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Photographing your artwork

Angie Vangalis gives you tips on shooting your artwork with a digital camera:

One of the most important things an artist can do to attract attention to their work is to have neat, professional-looking photographs in their online portfolios. Having photography flaws like flashbulb glares, focus problems, and poor color quality substracts from the beauty of the work and makes it look unprofessional. Here are some tips for photographing your art work that will help you create a high quality portfolio.

1. Use a 35mm SLR (Single Lens Reflex) camera. Taking pictures with a point-and-shoot camera is often disappointing and non-representational, the colors are not exact, the camera crops the image in strange ways and the image may come out lighter or darker than expected.
2. The most significant feature of a digital camera is the number of megapixels. (One-million pixels, a unit of measurement in an image. This number will determine the quality of the image. Think of it as the number of dots in your picture. A low density of dots will result in a poor image. In printing it is recommended that images are 300 to 600 dpi for optimal clarity.)
2 megapixels or less – typically found on smaller, inexpensive camera or in
cellphones or PDAs) and not recommended for capturing fine artwork. This is OK for emailing your images.
3 megapixels – This is a compromise between picture quality and low price
for casual photographers. The result of these images are good 4 x 6 prints.
4 megapixels – Better, almost photo-lab quality 4 x 6’s and 5 x 7’s.
5 megapixels – Better quality for enlargements – 8 x 10;s and even 11 x 14.
6 megapixels and up – Best image quality.

Cable Release of Self Timer
Using a cable release or the self timer on the camera reduces the risk of camera movement during the exposure. Reducing camera movement will
improve image sharpness. Tripod Using a tripod holds the camera steady during the exposure. Also, by making the camera stationary it is easier to compose and focus on your artwork. As with the cable release, using a tripod greatly reduces the risk of camera motion or movement and improves image sharpness and clarity.

Memory Card
A memory card is a critical component of any digital system. The size of the card – meaning the amount of infomation it will hold (256MB vs 4 GB)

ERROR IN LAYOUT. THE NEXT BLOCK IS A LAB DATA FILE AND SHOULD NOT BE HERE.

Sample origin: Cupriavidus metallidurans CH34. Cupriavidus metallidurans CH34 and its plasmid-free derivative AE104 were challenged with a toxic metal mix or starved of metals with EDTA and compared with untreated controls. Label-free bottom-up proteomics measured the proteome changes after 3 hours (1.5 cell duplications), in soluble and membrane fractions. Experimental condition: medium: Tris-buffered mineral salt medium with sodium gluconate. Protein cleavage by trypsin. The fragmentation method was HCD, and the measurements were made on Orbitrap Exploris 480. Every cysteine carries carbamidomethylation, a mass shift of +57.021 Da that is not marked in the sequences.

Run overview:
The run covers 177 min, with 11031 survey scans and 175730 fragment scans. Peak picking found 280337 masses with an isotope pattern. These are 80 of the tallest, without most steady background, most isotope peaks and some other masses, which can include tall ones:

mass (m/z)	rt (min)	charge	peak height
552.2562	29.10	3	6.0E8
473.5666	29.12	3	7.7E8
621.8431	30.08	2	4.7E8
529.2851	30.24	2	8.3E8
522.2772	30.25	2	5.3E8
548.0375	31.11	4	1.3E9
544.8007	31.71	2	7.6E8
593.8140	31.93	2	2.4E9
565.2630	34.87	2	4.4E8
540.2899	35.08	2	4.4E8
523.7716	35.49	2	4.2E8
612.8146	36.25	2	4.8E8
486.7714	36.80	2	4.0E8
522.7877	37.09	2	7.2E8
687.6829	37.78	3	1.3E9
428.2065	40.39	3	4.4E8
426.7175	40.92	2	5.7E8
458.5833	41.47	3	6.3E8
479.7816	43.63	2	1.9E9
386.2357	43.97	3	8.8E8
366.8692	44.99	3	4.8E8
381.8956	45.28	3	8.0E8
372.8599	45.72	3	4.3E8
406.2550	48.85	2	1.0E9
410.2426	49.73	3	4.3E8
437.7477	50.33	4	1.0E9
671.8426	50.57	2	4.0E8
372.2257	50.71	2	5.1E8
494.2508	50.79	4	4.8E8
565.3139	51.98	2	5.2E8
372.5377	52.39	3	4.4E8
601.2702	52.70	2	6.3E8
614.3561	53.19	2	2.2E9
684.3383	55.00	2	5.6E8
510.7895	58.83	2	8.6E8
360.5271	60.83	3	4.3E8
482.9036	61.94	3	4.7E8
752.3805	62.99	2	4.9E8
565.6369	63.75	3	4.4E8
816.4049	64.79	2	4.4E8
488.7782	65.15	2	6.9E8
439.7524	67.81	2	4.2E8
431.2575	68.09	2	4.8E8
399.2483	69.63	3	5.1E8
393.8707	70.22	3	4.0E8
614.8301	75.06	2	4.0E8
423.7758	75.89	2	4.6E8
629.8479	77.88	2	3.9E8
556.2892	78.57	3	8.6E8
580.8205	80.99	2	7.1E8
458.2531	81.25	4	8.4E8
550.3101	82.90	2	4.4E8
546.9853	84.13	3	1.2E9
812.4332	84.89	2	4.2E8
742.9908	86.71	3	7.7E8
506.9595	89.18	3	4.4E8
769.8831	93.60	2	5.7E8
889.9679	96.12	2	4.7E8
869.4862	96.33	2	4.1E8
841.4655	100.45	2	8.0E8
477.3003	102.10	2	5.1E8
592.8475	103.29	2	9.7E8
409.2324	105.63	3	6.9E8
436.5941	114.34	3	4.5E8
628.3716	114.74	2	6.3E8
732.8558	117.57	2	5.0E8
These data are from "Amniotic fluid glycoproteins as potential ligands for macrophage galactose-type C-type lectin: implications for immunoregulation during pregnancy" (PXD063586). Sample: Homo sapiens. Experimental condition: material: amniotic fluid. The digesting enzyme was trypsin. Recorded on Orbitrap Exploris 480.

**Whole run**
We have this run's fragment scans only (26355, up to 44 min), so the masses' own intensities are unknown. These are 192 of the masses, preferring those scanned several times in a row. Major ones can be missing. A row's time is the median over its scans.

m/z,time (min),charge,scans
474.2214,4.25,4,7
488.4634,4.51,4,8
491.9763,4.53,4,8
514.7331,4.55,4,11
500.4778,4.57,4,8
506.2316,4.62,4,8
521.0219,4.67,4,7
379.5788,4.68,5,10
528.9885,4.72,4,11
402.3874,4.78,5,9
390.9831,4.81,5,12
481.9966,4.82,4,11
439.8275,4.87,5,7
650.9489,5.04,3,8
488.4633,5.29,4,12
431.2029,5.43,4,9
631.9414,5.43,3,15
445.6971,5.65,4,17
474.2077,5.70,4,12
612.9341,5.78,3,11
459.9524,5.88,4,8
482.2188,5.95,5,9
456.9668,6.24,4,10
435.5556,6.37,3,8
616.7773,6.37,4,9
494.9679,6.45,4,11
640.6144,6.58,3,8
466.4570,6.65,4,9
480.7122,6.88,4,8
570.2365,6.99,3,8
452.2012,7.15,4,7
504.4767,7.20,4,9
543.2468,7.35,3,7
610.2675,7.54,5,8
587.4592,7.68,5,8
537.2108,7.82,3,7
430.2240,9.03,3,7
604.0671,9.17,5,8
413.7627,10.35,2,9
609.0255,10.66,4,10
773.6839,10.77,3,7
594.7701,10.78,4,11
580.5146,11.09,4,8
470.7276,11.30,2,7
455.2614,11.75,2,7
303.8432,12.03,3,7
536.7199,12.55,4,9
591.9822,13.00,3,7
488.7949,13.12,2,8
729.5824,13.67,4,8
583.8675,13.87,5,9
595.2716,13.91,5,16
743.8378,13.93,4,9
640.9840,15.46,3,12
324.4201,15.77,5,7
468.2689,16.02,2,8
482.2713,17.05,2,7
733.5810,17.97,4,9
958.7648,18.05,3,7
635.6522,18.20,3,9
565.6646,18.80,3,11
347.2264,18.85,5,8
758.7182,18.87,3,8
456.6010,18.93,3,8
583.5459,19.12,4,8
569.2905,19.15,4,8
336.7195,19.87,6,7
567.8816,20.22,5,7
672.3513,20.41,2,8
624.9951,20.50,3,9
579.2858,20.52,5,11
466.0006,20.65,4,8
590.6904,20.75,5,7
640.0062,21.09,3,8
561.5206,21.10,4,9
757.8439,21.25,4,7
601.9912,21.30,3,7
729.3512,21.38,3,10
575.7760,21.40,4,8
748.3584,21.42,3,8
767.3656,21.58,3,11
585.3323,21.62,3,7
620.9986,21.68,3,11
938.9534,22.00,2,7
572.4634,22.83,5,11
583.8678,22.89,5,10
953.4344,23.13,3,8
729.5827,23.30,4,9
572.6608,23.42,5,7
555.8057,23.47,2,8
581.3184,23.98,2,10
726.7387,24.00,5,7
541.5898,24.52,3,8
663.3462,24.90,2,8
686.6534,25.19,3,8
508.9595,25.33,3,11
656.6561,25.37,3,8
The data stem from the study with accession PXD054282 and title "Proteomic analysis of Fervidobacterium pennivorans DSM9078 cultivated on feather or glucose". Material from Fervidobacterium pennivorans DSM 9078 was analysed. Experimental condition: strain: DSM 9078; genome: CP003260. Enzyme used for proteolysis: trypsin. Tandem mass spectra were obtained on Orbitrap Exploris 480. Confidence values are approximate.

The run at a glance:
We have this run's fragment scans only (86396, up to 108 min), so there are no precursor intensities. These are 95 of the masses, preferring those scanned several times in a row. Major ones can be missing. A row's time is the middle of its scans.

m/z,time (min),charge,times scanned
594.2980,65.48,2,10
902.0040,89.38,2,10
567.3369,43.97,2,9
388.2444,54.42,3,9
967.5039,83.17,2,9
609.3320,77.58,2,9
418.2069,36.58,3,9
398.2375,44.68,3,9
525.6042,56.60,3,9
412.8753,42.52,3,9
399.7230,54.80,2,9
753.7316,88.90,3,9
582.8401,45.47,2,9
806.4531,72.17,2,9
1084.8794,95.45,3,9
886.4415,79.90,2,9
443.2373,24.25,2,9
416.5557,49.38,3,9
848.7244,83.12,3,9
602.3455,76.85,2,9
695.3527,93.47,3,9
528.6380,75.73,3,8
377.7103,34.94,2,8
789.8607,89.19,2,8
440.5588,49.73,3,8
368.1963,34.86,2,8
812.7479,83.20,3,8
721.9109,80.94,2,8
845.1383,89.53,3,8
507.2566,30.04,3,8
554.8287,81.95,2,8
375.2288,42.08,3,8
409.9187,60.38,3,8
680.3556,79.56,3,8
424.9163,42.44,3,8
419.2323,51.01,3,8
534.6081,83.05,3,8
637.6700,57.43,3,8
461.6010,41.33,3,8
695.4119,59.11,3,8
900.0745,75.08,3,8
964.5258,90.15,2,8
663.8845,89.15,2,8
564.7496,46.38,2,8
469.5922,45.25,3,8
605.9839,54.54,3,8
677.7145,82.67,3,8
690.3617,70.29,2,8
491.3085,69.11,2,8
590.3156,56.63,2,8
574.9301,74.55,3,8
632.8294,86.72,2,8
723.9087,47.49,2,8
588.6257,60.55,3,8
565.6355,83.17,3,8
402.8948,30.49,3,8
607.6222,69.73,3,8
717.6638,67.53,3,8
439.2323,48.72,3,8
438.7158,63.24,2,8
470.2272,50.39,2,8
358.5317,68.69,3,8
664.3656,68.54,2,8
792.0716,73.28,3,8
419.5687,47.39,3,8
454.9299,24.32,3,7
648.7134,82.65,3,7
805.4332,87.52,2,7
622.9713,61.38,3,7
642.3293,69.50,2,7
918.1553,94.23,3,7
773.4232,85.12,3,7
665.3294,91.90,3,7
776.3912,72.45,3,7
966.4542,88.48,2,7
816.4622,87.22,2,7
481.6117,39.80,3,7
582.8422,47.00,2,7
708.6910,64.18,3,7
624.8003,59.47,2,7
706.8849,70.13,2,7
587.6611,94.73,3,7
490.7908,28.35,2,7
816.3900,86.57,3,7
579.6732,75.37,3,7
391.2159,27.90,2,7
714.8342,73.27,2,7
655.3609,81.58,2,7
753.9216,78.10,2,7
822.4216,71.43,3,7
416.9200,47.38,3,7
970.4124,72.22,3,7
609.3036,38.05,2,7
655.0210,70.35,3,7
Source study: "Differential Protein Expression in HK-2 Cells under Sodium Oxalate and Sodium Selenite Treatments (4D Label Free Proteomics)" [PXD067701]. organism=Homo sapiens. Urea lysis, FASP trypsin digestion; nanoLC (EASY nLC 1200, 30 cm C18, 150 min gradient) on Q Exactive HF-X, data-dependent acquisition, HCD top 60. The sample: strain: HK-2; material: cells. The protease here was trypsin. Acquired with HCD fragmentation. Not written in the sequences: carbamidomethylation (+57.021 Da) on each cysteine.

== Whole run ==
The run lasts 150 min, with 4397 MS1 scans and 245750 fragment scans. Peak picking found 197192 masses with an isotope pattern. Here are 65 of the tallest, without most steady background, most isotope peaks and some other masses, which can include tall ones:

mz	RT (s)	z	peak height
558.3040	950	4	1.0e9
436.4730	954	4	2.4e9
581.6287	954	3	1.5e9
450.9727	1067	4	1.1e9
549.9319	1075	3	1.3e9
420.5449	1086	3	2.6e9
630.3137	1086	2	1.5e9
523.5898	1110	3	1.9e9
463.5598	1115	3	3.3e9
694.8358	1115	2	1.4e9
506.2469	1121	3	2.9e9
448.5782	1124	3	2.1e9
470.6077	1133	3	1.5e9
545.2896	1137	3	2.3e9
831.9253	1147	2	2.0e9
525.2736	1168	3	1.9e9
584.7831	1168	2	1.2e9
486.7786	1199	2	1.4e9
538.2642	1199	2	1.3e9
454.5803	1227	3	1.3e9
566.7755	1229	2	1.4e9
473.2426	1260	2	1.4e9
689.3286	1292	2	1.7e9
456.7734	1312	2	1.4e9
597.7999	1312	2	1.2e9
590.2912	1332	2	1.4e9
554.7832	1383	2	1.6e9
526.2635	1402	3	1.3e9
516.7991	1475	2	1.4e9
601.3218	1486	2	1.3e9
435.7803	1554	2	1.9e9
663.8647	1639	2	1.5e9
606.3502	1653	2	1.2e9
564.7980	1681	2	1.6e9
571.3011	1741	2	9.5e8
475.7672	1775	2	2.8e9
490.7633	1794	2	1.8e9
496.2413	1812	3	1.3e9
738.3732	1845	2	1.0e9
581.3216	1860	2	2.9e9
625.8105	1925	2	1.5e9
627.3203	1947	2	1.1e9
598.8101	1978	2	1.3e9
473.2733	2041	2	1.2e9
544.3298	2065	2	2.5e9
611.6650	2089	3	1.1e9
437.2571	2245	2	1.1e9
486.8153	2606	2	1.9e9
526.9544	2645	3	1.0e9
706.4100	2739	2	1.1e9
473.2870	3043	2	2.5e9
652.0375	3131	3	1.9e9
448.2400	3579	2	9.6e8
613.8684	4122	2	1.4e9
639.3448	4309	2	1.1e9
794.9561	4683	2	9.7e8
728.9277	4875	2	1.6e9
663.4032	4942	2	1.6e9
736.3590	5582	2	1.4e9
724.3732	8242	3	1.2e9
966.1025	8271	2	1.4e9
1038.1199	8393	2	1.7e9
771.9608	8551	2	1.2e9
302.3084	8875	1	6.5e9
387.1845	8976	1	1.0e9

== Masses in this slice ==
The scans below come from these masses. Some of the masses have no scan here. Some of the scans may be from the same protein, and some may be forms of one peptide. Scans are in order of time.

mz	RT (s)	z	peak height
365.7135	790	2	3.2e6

depends upon the size/quality of images taken. Shooting in RAW or large formats will take up more space on the card than small format jpeg photos.
Best quality = less images on the card.

Light Meter
1. In Camera: Follow the instructions for your particular camera. This meter is a “reflective” meter and reads the light reflecting from your scene.
2. Incident: Follow the instructions for your particular meter. This is a handheld meter and reads the light falling onto your scene.
3. Reflective meter: Follow the instructions for your particular meter. This meter is also a handheld meter but reads the light reflected from your
scene. These meters can be more precise than an in-camera meter. It could be a “spot meter” reading only a small spot or degree angle of the scene. The best use of this meter is with an 18% gray card.

1. Natural light is always preferred over artificial light.
Use north light in the shadow of a building.
A room with a large window on a sunny day.
Anywhere on an overcast day.
2. Photograph in diffused natural sunlight, never with direct sunlight.
3. Never use the flash mounted directly on the camera. If this is all that is available, the flash must be diffused to eliminate hot spots. This can be done by placing a white piece of paper or dense plastic in front of the flash.

Reflectors & Light Modifiers
When shooting 3D work, foamcore or matboard reflectors can enhance the light quality by reflecting or shading the light on your art.

Image Capture
Photograph the artwork unframed without any plexiglass or glass protection. Plexi and glass act as a horrific reflector that will ruin the image.
Fill the frame – the artwork should take up 95% – 100% of the viewfinder. Shoot the artwork as large as possible to maximize the resolution of image.

Raw files will not be sharper than the JPG files. Any major exposure or color correction is easier to make when shooting in RAW format.
The secret to using JPG files is to set a proper White Balance, make a proper exposure. Using Auto White Balance (AWB), may not bring consistent color from one file to the next, so set a custom white balance.
Read your camera’s manual to do this – it’s not very involved on most of today’s cameras.
Take several shots of the artwork. The first shot should have a piece of white paper in it to set the white balance when editing later with photo imaging software.


1. Focus! Out of focus images are more difficult to correct than exposure problems. On manual SLR cameras using a slightly higher F-Stop to increase the depth of field will minimize the chance of focus problems. Sometimes this means taking
longer exposures.
2. Use a lens that will allow you to get close enough to the artwork to “fill the frame” without distorting the image.
3. To soften the shadow side of a 3D object place a reflector fill near the object opposite the light source. (A large piece of white foamcore or mat board makes a great reflector.)
4. Bracket your exposures. A 3-step bracket (normal exposure, underexposure and overexposure) is usually sufficient.
5. If the artwork is small enough to fit on a scanner, scan it: the quality will be better than most photographs.
6. When photographing paintings, check that the edges of the painting are straight (parallel) with the sides and the top/bottom edges of the viewfinder. If they are not straight then your camera is not positioned squarely in front of the piece, or your artwork needs to be tilted up or down.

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